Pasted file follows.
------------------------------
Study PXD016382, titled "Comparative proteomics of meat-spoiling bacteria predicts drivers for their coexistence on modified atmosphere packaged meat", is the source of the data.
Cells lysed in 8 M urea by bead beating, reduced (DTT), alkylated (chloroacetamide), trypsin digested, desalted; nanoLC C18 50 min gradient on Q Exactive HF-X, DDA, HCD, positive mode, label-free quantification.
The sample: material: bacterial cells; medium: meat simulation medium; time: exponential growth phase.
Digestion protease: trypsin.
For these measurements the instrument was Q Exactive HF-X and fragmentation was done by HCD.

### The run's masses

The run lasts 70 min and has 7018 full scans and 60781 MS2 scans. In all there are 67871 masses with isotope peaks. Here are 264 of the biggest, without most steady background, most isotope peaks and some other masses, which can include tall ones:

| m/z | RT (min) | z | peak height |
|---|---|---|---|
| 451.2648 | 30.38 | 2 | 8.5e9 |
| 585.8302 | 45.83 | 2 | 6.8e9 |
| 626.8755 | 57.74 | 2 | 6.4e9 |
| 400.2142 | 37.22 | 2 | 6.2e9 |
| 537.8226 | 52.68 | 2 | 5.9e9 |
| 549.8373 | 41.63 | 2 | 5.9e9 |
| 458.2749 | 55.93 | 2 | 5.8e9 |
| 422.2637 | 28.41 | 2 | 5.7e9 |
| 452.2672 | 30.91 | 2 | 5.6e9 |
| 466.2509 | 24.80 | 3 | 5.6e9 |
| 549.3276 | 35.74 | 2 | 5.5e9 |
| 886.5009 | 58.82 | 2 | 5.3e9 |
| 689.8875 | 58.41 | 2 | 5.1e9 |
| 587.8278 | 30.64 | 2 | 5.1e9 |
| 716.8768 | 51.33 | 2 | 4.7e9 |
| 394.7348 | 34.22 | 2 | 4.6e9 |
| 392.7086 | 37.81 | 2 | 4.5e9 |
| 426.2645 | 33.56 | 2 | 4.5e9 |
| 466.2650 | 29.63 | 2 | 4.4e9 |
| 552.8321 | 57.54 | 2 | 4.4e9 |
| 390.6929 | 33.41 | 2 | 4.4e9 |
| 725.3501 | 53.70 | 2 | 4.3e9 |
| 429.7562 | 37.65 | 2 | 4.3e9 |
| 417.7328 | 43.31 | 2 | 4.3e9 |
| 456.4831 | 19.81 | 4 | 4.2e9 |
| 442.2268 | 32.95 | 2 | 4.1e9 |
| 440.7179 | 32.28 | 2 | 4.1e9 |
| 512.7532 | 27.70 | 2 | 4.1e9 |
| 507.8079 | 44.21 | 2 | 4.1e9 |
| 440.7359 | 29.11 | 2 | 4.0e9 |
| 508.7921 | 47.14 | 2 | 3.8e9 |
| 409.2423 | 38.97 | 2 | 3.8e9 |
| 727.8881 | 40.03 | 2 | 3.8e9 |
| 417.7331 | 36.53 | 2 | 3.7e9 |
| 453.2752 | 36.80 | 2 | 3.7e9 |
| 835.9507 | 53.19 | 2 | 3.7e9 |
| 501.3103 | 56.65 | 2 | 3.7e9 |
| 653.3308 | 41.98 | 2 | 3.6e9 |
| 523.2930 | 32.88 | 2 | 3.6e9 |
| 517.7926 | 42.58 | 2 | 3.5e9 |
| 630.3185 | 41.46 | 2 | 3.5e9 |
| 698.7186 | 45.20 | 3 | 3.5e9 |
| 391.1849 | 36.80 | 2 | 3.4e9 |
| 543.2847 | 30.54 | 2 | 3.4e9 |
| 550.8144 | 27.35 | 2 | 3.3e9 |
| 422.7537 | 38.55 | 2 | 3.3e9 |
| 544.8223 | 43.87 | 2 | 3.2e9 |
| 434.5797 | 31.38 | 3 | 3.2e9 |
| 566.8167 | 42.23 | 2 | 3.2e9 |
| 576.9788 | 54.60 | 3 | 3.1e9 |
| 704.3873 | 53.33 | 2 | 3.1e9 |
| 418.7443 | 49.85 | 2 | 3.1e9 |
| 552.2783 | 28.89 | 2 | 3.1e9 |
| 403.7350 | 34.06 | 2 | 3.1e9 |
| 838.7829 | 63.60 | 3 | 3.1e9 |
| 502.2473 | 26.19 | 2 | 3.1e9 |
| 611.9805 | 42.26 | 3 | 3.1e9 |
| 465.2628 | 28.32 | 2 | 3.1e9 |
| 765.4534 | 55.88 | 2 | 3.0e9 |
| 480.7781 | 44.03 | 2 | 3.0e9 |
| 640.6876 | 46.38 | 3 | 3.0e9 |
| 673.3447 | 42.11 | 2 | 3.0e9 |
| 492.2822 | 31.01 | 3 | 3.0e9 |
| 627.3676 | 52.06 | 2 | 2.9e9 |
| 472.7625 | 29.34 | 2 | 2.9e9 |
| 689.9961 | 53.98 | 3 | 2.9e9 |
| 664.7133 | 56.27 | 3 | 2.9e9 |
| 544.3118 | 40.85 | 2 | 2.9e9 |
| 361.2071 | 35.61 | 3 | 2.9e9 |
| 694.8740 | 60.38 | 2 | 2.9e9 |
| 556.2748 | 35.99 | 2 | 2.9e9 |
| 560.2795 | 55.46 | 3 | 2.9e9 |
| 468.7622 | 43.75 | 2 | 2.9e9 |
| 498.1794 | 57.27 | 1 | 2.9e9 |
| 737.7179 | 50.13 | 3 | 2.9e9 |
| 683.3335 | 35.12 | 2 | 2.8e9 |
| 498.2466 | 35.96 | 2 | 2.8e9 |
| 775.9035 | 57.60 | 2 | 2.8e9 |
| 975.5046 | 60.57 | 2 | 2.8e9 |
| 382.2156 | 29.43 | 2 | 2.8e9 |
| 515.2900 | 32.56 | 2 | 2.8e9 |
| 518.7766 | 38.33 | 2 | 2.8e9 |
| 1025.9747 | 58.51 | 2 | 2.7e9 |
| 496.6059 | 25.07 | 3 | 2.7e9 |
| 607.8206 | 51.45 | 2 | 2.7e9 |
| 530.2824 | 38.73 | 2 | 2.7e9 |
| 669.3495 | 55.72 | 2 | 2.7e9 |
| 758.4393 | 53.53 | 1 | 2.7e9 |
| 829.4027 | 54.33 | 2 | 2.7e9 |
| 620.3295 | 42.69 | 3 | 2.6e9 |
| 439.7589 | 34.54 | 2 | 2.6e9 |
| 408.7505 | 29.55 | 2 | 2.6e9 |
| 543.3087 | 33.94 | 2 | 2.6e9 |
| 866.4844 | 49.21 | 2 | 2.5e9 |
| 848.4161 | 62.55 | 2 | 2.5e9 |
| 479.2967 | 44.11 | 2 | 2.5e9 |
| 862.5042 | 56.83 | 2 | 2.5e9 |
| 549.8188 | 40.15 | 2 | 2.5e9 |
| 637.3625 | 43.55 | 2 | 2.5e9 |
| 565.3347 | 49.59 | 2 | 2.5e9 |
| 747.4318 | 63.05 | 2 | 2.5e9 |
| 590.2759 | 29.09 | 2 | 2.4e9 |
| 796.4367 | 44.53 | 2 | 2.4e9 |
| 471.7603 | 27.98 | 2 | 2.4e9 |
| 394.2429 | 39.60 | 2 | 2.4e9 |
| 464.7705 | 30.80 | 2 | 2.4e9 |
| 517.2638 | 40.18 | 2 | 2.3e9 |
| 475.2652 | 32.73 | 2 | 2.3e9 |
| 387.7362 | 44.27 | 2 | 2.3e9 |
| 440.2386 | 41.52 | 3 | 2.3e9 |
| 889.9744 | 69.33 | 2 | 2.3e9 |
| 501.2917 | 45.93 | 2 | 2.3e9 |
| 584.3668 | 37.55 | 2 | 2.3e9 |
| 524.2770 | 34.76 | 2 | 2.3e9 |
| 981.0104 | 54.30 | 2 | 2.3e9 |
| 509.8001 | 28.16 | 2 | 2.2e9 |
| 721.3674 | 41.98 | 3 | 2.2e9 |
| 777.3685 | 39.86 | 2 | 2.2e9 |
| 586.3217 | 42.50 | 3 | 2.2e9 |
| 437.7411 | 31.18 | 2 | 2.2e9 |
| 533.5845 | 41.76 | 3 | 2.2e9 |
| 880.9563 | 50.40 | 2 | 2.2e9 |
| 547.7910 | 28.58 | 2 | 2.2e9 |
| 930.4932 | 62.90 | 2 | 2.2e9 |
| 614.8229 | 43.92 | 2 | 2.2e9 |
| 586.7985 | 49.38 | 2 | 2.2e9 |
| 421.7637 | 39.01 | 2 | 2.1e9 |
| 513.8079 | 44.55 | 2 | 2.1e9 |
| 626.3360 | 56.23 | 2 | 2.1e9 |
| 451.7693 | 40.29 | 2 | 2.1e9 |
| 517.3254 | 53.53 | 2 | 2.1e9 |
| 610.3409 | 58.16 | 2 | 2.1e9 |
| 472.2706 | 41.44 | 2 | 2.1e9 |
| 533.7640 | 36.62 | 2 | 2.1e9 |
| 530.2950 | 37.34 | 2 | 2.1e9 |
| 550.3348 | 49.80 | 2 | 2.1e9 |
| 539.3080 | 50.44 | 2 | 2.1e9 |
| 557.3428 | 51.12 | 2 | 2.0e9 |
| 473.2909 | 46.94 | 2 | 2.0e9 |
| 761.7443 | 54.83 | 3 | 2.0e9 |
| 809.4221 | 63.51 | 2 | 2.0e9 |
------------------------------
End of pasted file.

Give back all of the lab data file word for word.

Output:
Study PXD016382, titled "Comparative proteomics of meat-spoiling bacteria predicts drivers for their coexistence on modified atmosphere packaged meat", is the source of the data.
Cells lysed in 8 M urea by bead beating, reduced (DTT), alkylated (chloroacetamide), trypsin digested, desalted; nanoLC C18 50 min gradient on Q Exactive HF-X, DDA, HCD, positive mode, label-free quantification.
The sample: material: bacterial cells; medium: meat simulation medium; time: exponential growth phase.
Digestion protease: trypsin.
For these measurements the instrument was Q Exactive HF-X and fragmentation was done by HCD.

### The run's masses

The run lasts 70 min and has 7018 full scans and 60781 MS2 scans. In all there are 67871 masses with isotope peaks. Here are 264 of the biggest, without most steady background, most isotope peaks and some other masses, which can include tall ones:

| m/z | RT (min) | z | peak height |
|---|---|---|---|
| 451.2648 | 30.38 | 2 | 8.5e9 |
| 585.8302 | 45.83 | 2 | 6.8e9 |
| 626.8755 | 57.74 | 2 | 6.4e9 |
| 400.2142 | 37.22 | 2 | 6.2e9 |
| 537.8226 | 52.68 | 2 | 5.9e9 |
| 549.8373 | 41.63 | 2 | 5.9e9 |
| 458.2749 | 55.93 | 2 | 5.8e9 |
| 422.2637 | 28.41 | 2 | 5.7e9 |
| 452.2672 | 30.91 | 2 | 5.6e9 |
| 466.2509 | 24.80 | 3 | 5.6e9 |
| 549.3276 | 35.74 | 2 | 5.5e9 |
| 886.5009 | 58.82 | 2 | 5.3e9 |
| 689.8875 | 58.41 | 2 | 5.1e9 |
| 587.8278 | 30.64 | 2 | 5.1e9 |
| 716.8768 | 51.33 | 2 | 4.7e9 |
| 394.7348 | 34.22 | 2 | 4.6e9 |
| 392.7086 | 37.81 | 2 | 4.5e9 |
| 426.2645 | 33.56 | 2 | 4.5e9 |
| 466.2650 | 29.63 | 2 | 4.4e9 |
| 552.8321 | 57.54 | 2 | 4.4e9 |
| 390.6929 | 33.41 | 2 | 4.4e9 |
| 725.3501 | 53.70 | 2 | 4.3e9 |
| 429.7562 | 37.65 | 2 | 4.3e9 |
| 417.7328 | 43.31 | 2 | 4.3e9 |
| 456.4831 | 19.81 | 4 | 4.2e9 |
| 442.2268 | 32.95 | 2 | 4.1e9 |
| 440.7179 | 32.28 | 2 | 4.1e9 |
| 512.7532 | 27.70 | 2 | 4.1e9 |
| 507.8079 | 44.21 | 2 | 4.1e9 |
| 440.7359 | 29.11 | 2 | 4.0e9 |
| 508.7921 | 47.14 | 2 | 3.8e9 |
| 409.2423 | 38.97 | 2 | 3.8e9 |
| 727.8881 | 40.03 | 2 | 3.8e9 |
| 417.7331 | 36.53 | 2 | 3.7e9 |
| 453.2752 | 36.80 | 2 | 3.7e9 |
| 835.9507 | 53.19 | 2 | 3.7e9 |
| 501.3103 | 56.65 | 2 | 3.7e9 |
| 653.3308 | 41.98 | 2 | 3.6e9 |
| 523.2930 | 32.88 | 2 | 3.6e9 |
| 517.7926 | 42.58 | 2 | 3.5e9 |
| 630.3185 | 41.46 | 2 | 3.5e9 |
| 698.7186 | 45.20 | 3 | 3.5e9 |
| 391.1849 | 36.80 | 2 | 3.4e9 |
| 543.2847 | 30.54 | 2 | 3.4e9 |
| 550.8144 | 27.35 | 2 | 3.3e9 |
| 422.7537 | 38.55 | 2 | 3.3e9 |
| 544.8223 | 43.87 | 2 | 3.2e9 |
| 434.5797 | 31.38 | 3 | 3.2e9 |
| 566.8167 | 42.23 | 2 | 3.2e9 |
| 576.9788 | 54.60 | 3 | 3.1e9 |
| 704.3873 | 53.33 | 2 | 3.1e9 |
| 418.7443 | 49.85 | 2 | 3.1e9 |
| 552.2783 | 28.89 | 2 | 3.1e9 |
| 403.7350 | 34.06 | 2 | 3.1e9 |
| 838.7829 | 63.60 | 3 | 3.1e9 |
| 502.2473 | 26.19 | 2 | 3.1e9 |
| 611.9805 | 42.26 | 3 | 3.1e9 |
| 465.2628 | 28.32 | 2 | 3.1e9 |
| 765.4534 | 55.88 | 2 | 3.0e9 |
| 480.7781 | 44.03 | 2 | 3.0e9 |
| 640.6876 | 46.38 | 3 | 3.0e9 |
| 673.3447 | 42.11 | 2 | 3.0e9 |
| 492.2822 | 31.01 | 3 | 3.0e9 |
| 627.3676 | 52.06 | 2 | 2.9e9 |
| 472.7625 | 29.34 | 2 | 2.9e9 |
| 689.9961 | 53.98 | 3 | 2.9e9 |
| 664.7133 | 56.27 | 3 | 2.9e9 |
| 544.3118 | 40.85 | 2 | 2.9e9 |
| 361.2071 | 35.61 | 3 | 2.9e9 |
| 694.8740 | 60.38 | 2 | 2.9e9 |
| 556.2748 | 35.99 | 2 | 2.9e9 |
| 560.2795 | 55.46 | 3 | 2.9e9 |
| 468.7622 | 43.75 | 2 | 2.9e9 |
| 498.1794 | 57.27 | 1 | 2.9e9 |
| 737.7179 | 50.13 | 3 | 2.9e9 |
| 683.3335 | 35.12 | 2 | 2.8e9 |
| 498.2466 | 35.96 | 2 | 2.8e9 |
| 775.9035 | 57.60 | 2 | 2.8e9 |
| 975.5046 | 60.57 | 2 | 2.8e9 |
| 382.2156 | 29.43 | 2 | 2.8e9 |
| 515.2900 | 32.56 | 2 | 2.8e9 |
| 518.7766 | 38.33 | 2 | 2.8e9 |
| 1025.9747 | 58.51 | 2 | 2.7e9 |
| 496.6059 | 25.07 | 3 | 2.7e9 |
| 607.8206 | 51.45 | 2 | 2.7e9 |
| 530.2824 | 38.73 | 2 | 2.7e9 |
| 669.3495 | 55.72 | 2 | 2.7e9 |
| 758.4393 | 53.53 | 1 | 2.7e9 |
| 829.4027 | 54.33 | 2 | 2.7e9 |
| 620.3295 | 42.69 | 3 | 2.6e9 |
| 439.7589 | 34.54 | 2 | 2.6e9 |
| 408.7505 | 29.55 | 2 | 2.6e9 |
| 543.3087 | 33.94 | 2 | 2.6e9 |
| 866.4844 | 49.21 | 2 | 2.5e9 |
| 848.4161 | 62.55 | 2 | 2.5e9 |
| 479.2967 | 44.11 | 2 | 2.5e9 |
| 862.5042 | 56.83 | 2 | 2.5e9 |
| 549.8188 | 40.15 | 2 | 2.5e9 |
| 637.3625 | 43.55 | 2 | 2.5e9 |
| 565.3347 | 49.59 | 2 | 2.5e9 |
| 747.4318 | 63.05 | 2 | 2.5e9 |
| 590.2759 | 29.09 | 2 | 2.4e9 |
| 796.4367 | 44.53 | 2 | 2.4e9 |
| 471.7603 | 27.98 | 2 | 2.4e9 |
| 394.2429 | 39.60 | 2 | 2.4e9 |
| 464.7705 | 30.80 | 2 | 2.4e9 |
| 517.2638 | 40.18 | 2 | 2.3e9 |
| 475.2652 | 32.73 | 2 | 2.3e9 |
| 387.7362 | 44.27 | 2 | 2.3e9 |
| 440.2386 | 41.52 | 3 | 2.3e9 |
| 889.9744 | 69.33 | 2 | 2.3e9 |
| 501.2917 | 45.93 | 2 | 2.3e9 |
| 584.3668 | 37.55 | 2 | 2.3e9 |
| 524.2770 | 34.76 | 2 | 2.3e9 |
| 981.0104 | 54.30 | 2 | 2.3e9 |
| 509.8001 | 28.16 | 2 | 2.2e9 |
| 721.3674 | 41.98 | 3 | 2.2e9 |
| 777.3685 | 39.86 | 2 | 2.2e9 |
| 586.3217 | 42.50 | 3 | 2.2e9 |
| 437.7411 | 31.18 | 2 | 2.2e9 |
| 533.5845 | 41.76 | 3 | 2.2e9 |
| 880.9563 | 50.40 | 2 | 2.2e9 |
| 547.7910 | 28.58 | 2 | 2.2e9 |
| 930.4932 | 62.90 | 2 | 2.2e9 |
| 614.8229 | 43.92 | 2 | 2.2e9 |
| 586.7985 | 49.38 | 2 | 2.2e9 |
| 421.7637 | 39.01 | 2 | 2.1e9 |
| 513.8079 | 44.55 | 2 | 2.1e9 |
| 626.3360 | 56.23 | 2 | 2.1e9 |
| 451.7693 | 40.29 | 2 | 2.1e9 |
| 517.3254 | 53.53 | 2 | 2.1e9 |
| 610.3409 | 58.16 | 2 | 2.1e9 |
| 472.2706 | 41.44 | 2 | 2.1e9 |
| 533.7640 | 36.62 | 2 | 2.1e9 |
| 530.2950 | 37.34 | 2 | 2.1e9 |
| 550.3348 | 49.80 | 2 | 2.1e9 |
| 539.3080 | 50.44 | 2 | 2.1e9 |
| 557.3428 | 51.12 | 2 | 2.0e9 |
| 473.2909 | 46.94 | 2 | 2.0e9 |
| 761.7443 | 54.83 | 3 | 2.0e9 |
| 809.4221 | 63.51 | 2 | 2.0e9 |